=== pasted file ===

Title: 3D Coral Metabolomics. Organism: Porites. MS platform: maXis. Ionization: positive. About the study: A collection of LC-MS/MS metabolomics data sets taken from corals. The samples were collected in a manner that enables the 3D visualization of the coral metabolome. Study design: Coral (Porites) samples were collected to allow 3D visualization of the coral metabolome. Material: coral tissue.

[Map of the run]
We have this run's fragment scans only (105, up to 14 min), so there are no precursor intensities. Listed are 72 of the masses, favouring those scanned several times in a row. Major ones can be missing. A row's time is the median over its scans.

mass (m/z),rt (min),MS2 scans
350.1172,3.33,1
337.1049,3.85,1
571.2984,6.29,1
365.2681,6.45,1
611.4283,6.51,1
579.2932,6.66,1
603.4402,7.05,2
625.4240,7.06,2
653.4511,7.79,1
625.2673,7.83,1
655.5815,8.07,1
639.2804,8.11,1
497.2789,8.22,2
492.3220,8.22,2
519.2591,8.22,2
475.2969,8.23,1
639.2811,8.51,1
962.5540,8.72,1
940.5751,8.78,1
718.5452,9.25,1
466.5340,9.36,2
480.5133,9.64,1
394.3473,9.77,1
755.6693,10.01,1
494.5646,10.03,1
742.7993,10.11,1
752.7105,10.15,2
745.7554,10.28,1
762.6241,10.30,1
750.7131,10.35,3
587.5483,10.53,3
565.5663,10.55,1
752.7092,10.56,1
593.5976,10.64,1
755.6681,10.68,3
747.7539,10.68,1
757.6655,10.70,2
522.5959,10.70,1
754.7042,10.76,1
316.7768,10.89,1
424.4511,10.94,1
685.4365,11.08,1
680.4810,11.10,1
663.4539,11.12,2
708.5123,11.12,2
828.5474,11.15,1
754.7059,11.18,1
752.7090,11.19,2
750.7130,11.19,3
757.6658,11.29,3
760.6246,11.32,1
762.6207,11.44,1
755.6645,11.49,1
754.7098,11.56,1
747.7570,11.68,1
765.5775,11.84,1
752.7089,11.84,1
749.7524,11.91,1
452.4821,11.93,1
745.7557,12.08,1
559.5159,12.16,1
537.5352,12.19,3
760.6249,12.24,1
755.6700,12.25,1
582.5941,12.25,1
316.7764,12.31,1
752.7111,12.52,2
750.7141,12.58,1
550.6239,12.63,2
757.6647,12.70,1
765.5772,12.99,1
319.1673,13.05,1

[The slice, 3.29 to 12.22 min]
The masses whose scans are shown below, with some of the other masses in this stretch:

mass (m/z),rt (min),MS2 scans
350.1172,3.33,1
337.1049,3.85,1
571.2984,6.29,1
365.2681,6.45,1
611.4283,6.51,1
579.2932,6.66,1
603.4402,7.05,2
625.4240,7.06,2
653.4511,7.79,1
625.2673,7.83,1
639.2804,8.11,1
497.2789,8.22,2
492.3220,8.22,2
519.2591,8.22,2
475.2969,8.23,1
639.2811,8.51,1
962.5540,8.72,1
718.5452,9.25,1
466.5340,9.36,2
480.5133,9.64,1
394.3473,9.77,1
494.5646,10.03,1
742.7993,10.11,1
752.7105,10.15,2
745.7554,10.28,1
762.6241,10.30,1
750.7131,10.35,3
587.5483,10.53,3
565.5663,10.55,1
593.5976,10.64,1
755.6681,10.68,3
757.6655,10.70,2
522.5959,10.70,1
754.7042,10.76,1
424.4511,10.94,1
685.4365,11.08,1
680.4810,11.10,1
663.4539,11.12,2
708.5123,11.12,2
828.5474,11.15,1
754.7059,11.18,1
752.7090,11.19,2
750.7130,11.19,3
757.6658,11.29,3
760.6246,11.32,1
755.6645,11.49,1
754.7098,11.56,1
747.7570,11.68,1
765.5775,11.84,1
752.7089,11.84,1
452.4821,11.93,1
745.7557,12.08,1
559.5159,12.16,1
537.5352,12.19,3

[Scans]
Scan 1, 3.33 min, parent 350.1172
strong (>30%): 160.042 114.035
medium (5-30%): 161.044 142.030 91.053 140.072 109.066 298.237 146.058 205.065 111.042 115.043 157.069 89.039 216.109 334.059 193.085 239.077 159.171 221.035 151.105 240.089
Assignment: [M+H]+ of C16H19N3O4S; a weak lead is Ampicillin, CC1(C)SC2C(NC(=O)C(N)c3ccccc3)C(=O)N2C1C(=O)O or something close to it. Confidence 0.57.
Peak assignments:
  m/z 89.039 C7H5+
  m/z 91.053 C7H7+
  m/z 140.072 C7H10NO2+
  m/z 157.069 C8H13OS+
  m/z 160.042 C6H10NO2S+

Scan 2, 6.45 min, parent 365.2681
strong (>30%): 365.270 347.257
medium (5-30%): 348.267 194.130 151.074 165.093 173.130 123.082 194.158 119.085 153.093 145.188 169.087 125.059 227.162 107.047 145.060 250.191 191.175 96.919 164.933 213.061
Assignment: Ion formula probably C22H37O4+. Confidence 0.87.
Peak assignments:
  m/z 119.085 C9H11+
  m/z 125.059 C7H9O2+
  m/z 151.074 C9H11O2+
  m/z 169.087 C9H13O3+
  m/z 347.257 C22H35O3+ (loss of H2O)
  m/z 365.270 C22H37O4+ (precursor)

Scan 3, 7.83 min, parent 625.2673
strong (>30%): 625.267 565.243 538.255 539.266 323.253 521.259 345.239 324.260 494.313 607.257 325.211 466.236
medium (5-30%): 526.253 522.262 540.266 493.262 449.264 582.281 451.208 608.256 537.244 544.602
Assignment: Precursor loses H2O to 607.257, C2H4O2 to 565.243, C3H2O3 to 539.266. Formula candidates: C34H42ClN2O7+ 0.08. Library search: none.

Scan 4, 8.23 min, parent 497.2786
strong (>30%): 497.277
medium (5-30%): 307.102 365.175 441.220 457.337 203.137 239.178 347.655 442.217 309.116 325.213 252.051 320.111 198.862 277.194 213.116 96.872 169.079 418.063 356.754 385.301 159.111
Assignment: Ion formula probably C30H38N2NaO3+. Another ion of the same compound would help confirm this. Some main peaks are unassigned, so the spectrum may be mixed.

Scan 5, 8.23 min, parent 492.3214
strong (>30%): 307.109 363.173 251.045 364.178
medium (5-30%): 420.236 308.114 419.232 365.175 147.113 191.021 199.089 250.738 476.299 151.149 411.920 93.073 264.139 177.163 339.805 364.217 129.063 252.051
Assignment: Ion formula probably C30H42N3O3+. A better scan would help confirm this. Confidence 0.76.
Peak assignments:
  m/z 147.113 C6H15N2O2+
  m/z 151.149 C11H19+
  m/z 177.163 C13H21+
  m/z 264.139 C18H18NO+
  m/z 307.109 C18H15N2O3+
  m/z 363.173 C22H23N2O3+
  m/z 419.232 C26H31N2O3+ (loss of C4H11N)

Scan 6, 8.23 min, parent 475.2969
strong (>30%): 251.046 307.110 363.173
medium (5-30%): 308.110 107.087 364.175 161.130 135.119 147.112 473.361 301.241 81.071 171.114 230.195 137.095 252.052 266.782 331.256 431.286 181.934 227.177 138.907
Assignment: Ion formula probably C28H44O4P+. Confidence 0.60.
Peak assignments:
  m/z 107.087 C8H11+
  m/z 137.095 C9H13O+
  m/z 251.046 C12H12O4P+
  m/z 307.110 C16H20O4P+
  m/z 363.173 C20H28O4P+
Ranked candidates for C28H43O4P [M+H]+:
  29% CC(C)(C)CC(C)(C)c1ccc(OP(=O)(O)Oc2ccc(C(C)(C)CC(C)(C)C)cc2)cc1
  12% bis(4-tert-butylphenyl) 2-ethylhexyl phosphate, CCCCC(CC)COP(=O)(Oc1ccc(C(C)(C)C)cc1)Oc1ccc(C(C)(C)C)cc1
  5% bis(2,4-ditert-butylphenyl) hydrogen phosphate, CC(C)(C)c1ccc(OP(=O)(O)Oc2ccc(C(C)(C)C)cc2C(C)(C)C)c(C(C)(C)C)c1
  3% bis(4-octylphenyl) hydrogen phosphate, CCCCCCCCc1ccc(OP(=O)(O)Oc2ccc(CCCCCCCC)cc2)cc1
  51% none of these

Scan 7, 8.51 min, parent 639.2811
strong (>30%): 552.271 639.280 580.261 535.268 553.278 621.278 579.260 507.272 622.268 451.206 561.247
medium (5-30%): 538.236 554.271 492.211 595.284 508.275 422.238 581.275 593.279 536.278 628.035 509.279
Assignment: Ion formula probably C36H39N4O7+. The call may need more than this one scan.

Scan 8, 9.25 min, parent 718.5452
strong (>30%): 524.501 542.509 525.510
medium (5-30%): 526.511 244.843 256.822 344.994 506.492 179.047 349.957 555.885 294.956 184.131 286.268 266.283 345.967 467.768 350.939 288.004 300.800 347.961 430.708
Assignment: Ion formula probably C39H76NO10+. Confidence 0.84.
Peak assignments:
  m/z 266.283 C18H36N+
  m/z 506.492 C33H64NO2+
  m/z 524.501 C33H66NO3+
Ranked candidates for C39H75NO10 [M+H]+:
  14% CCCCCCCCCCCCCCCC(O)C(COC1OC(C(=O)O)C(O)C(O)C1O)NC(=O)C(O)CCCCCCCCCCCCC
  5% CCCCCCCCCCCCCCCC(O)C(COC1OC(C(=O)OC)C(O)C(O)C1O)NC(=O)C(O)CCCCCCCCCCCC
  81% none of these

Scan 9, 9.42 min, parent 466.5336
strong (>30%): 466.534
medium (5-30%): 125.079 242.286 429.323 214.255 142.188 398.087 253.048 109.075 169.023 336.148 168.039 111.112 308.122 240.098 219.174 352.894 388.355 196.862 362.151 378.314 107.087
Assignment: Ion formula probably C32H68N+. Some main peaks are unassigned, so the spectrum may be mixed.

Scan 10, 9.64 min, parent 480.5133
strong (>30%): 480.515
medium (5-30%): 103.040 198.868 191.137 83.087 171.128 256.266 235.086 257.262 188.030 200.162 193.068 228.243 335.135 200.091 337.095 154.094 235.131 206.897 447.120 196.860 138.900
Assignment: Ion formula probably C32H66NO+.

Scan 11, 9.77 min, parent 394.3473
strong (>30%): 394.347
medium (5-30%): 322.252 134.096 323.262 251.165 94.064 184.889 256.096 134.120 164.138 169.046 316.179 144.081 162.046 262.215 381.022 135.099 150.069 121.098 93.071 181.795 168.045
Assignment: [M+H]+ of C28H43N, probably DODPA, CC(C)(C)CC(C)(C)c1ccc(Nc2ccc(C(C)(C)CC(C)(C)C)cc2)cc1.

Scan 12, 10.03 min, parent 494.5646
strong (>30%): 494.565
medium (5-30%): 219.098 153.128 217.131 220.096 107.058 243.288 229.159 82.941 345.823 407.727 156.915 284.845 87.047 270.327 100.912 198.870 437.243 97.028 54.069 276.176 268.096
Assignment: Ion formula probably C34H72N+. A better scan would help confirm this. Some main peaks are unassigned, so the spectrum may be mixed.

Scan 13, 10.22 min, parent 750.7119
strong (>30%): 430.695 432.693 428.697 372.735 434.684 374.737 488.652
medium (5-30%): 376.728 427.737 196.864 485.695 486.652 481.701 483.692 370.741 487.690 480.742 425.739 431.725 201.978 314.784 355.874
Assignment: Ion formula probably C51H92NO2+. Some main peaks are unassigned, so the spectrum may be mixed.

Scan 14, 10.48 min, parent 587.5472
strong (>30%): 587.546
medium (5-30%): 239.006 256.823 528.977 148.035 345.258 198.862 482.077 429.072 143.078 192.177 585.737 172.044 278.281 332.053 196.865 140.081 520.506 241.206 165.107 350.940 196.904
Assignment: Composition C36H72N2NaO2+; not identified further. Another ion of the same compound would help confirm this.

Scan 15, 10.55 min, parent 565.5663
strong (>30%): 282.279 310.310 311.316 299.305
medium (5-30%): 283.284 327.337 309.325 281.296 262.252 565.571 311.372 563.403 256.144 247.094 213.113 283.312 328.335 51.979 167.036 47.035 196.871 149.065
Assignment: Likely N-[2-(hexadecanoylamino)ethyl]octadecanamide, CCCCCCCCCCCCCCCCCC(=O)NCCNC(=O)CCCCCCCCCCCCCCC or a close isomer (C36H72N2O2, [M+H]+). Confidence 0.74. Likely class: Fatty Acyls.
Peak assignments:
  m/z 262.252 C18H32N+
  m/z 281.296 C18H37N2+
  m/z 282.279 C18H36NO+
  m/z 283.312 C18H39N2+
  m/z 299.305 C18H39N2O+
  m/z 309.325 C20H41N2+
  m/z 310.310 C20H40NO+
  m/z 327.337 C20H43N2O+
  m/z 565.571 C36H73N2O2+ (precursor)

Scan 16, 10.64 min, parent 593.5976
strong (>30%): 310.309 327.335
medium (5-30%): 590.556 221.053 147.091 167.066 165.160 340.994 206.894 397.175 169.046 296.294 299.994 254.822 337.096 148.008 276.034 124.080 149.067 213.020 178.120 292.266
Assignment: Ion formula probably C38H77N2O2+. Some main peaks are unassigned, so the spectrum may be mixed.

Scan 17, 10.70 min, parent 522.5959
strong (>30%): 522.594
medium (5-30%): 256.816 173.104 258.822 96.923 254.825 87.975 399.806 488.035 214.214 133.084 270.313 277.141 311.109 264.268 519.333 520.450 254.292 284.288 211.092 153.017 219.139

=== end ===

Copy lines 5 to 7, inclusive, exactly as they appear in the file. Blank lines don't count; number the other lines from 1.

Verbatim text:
350.1172,3.33,1
337.1049,3.85,1
571.2984,6.29,1